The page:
GitHub Actions has been released in General Availability in November 2019, and since then the service has seen an incredible growth, making it the second most popular CI tool on GitHub, for both private and public repos.
It has many Starter Template for a lot of different languages, such as .Net Core, Python, Java, Docker, and many more. But unfortunately there is no out of the box Starter Template for the Full .Net Framework.
Nevertheless, today we are going to create a CI workflow for a .NET Framework application, using GitHub Actions.
But before deep diving into the code, let me take a step back and talk a little bit about Actions, because it is much more than a CI system.
In fact, it is a very powerful automation engine where actions, defined in YAML files, allow you to trigger workflow processed on any GitHub event, such as code commits, creation of Pull Requests or new GitHub Releases, and more.
To create the workflow you use the Actions, which basically are individual tasks, that you can combine to create jobs and customize your workflow. You can create your own actions, and use and customize actions shared by the GitHub community.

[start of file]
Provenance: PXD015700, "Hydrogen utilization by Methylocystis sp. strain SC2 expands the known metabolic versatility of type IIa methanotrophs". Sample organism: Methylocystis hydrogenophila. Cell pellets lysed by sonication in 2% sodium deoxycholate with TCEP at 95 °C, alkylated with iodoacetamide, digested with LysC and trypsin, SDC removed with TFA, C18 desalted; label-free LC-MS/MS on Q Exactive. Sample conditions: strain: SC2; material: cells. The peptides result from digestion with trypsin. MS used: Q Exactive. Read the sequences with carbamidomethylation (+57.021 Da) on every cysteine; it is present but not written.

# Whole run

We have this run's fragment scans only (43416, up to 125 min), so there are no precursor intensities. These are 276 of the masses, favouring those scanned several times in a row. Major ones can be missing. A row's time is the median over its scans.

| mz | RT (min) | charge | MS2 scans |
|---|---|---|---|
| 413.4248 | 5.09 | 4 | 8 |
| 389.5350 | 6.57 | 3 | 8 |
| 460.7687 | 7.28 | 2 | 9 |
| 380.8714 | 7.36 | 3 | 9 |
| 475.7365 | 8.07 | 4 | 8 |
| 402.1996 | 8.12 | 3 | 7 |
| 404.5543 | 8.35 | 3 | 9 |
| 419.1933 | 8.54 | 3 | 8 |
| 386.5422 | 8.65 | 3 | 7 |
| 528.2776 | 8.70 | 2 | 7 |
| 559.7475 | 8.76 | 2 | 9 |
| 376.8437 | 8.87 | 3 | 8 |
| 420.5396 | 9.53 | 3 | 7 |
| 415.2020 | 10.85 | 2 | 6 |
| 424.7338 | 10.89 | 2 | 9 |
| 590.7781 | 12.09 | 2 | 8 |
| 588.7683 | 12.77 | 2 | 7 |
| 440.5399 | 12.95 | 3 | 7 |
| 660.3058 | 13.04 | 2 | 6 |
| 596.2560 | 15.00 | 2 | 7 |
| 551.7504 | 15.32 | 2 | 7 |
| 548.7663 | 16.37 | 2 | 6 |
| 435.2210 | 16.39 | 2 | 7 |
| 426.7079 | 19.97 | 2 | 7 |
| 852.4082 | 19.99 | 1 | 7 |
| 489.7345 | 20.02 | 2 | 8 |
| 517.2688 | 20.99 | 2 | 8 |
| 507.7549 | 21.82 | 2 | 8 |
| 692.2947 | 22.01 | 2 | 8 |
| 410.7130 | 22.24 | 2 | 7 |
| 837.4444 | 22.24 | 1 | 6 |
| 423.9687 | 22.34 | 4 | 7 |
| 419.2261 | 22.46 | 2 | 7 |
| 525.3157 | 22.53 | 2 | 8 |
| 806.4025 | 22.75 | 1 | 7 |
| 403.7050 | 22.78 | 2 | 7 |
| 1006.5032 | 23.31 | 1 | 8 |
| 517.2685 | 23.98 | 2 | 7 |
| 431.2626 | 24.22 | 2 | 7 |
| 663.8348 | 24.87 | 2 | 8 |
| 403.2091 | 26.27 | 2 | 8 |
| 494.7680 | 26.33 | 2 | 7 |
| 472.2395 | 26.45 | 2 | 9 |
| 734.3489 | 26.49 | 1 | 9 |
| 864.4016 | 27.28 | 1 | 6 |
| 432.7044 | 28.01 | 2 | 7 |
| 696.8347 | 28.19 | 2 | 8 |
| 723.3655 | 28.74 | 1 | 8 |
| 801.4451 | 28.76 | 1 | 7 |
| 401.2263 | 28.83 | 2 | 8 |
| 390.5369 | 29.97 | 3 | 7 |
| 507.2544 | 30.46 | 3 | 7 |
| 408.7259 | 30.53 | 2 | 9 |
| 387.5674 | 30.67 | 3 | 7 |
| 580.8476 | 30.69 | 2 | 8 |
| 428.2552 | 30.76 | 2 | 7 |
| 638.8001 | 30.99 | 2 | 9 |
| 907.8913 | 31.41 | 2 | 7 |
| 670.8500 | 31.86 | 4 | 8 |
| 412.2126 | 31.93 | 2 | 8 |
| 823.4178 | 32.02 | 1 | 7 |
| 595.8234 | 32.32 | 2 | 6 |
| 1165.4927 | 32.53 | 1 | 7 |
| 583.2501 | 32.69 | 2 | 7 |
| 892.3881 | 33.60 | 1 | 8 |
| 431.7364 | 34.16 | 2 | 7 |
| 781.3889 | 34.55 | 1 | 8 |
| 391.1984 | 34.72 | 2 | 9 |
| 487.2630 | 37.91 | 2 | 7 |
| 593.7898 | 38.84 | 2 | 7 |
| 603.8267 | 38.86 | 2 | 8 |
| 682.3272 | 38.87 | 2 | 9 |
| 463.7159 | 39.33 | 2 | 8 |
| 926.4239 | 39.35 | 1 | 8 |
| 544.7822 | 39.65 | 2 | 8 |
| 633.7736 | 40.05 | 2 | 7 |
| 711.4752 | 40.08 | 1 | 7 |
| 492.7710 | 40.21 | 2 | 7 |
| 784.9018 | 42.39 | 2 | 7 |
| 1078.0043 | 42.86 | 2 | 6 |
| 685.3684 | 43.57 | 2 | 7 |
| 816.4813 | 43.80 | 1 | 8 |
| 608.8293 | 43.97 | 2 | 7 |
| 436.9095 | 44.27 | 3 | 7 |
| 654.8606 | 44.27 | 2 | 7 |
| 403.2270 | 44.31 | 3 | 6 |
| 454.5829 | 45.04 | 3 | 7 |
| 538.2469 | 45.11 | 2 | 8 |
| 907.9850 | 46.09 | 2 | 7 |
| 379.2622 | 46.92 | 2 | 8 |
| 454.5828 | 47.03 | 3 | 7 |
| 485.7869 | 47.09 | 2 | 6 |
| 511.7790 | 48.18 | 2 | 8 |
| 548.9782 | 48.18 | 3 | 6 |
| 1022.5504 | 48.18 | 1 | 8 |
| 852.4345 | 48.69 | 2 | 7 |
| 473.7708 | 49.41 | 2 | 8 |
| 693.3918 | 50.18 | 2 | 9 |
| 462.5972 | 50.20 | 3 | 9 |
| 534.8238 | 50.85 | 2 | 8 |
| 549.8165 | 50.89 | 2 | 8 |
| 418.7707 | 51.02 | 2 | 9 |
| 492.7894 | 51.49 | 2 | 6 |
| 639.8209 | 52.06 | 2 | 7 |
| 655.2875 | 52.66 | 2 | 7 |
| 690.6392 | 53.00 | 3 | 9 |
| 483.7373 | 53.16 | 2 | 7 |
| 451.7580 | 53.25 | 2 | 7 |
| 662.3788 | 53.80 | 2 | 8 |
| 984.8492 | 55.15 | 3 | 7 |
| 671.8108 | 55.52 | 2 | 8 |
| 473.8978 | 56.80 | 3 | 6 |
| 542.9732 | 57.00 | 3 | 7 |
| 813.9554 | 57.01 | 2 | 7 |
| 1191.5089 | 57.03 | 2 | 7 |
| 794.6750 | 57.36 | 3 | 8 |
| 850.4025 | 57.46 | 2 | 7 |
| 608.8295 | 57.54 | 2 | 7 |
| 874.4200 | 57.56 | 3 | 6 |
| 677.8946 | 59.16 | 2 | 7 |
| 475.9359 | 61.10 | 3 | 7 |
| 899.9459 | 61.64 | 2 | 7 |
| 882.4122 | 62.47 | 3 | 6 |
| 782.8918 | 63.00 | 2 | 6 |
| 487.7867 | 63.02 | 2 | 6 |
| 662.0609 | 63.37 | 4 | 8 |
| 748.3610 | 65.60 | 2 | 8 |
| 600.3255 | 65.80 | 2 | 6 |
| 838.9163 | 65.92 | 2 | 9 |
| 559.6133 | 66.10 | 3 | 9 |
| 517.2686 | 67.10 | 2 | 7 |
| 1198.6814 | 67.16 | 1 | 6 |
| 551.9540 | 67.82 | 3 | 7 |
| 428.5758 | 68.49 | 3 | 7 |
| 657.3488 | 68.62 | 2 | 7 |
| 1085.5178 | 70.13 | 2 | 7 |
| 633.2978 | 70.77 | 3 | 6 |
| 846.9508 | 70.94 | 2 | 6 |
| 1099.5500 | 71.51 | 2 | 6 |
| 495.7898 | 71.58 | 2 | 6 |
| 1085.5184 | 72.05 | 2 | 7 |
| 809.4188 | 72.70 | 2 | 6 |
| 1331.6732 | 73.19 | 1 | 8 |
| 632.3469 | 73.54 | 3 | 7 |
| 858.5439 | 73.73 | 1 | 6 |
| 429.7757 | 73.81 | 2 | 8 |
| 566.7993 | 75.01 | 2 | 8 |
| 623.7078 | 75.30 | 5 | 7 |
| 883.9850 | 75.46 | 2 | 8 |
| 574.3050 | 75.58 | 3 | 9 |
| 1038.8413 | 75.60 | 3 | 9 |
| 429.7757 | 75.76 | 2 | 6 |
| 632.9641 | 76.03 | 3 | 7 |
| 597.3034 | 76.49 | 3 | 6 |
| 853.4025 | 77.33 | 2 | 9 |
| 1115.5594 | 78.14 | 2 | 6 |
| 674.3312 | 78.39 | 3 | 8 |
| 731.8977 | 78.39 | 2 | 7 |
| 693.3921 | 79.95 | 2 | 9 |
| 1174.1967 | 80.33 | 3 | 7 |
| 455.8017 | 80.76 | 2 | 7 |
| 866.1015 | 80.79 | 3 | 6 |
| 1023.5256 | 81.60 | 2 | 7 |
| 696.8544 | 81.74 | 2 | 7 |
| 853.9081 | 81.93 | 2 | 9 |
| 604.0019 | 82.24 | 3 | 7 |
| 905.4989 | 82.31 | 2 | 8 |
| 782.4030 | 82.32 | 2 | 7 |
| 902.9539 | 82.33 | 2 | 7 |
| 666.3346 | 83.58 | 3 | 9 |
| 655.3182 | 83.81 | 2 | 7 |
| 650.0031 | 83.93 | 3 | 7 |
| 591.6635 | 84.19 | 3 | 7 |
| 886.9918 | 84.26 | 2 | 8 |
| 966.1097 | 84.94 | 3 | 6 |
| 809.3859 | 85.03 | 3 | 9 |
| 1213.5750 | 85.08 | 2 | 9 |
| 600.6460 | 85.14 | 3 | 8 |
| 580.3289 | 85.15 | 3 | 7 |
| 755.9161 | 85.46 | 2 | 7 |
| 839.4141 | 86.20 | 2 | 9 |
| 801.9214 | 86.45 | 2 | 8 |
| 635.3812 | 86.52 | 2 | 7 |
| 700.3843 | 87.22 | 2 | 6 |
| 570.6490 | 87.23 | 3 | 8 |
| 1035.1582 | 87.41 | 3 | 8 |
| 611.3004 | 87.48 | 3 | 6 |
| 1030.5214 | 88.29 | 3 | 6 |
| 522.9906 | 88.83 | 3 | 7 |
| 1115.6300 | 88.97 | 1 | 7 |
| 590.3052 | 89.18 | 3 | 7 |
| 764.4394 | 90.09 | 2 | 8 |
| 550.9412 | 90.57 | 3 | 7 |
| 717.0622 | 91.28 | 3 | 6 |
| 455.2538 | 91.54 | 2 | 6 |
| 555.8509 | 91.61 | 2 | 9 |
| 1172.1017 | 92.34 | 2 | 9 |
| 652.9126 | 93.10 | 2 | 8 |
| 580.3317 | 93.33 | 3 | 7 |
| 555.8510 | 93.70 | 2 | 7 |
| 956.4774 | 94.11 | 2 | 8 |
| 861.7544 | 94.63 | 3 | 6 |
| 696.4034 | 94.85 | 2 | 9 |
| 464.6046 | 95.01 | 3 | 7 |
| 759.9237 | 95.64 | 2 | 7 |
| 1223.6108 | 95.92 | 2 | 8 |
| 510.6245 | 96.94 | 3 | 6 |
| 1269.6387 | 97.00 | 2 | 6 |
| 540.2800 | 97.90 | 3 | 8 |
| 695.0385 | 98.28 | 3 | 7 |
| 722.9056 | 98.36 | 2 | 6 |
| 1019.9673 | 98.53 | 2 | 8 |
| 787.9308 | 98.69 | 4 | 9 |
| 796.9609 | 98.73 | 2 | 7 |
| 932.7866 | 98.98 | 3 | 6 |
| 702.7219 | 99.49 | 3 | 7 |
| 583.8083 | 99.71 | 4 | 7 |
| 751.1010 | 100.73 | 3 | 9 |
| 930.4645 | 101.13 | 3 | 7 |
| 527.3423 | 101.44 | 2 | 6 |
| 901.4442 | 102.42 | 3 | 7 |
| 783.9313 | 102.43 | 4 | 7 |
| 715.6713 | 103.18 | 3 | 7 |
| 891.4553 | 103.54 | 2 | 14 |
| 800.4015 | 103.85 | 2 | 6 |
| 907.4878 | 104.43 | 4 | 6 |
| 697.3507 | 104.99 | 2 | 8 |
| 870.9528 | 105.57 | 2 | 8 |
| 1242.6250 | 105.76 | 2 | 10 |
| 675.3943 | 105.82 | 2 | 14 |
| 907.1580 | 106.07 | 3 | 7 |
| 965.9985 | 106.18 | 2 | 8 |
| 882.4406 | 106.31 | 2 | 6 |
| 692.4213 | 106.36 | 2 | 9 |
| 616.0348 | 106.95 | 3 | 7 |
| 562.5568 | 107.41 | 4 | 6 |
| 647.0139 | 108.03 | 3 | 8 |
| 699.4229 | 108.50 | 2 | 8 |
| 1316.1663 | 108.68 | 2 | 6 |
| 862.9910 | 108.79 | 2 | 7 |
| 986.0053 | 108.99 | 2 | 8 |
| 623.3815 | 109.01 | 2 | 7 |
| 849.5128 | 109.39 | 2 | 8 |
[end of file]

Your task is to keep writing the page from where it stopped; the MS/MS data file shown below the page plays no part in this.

And actually for creating a CI workflow for a .NET Framework project, we have to use both "official" GitHub Actions and community ones.
If you want to know more about GitHub Actions you can take a look here
Here you have the video with the whole explanation, and of course the end to end creation of the CI with Actions for a .NET Framework Asp.net MVC application.
If you have used before other CI systems, like for example Azure Pipelines, you need to "clear your mind" and start afresh, because the syntax and the logic here, even tho they seem alike, are quite different.
Let me know in the comments what you think about GitHub Actions, and if you have encountered any problem or issue in creating CI workflows, especially for the Full .Net Framework.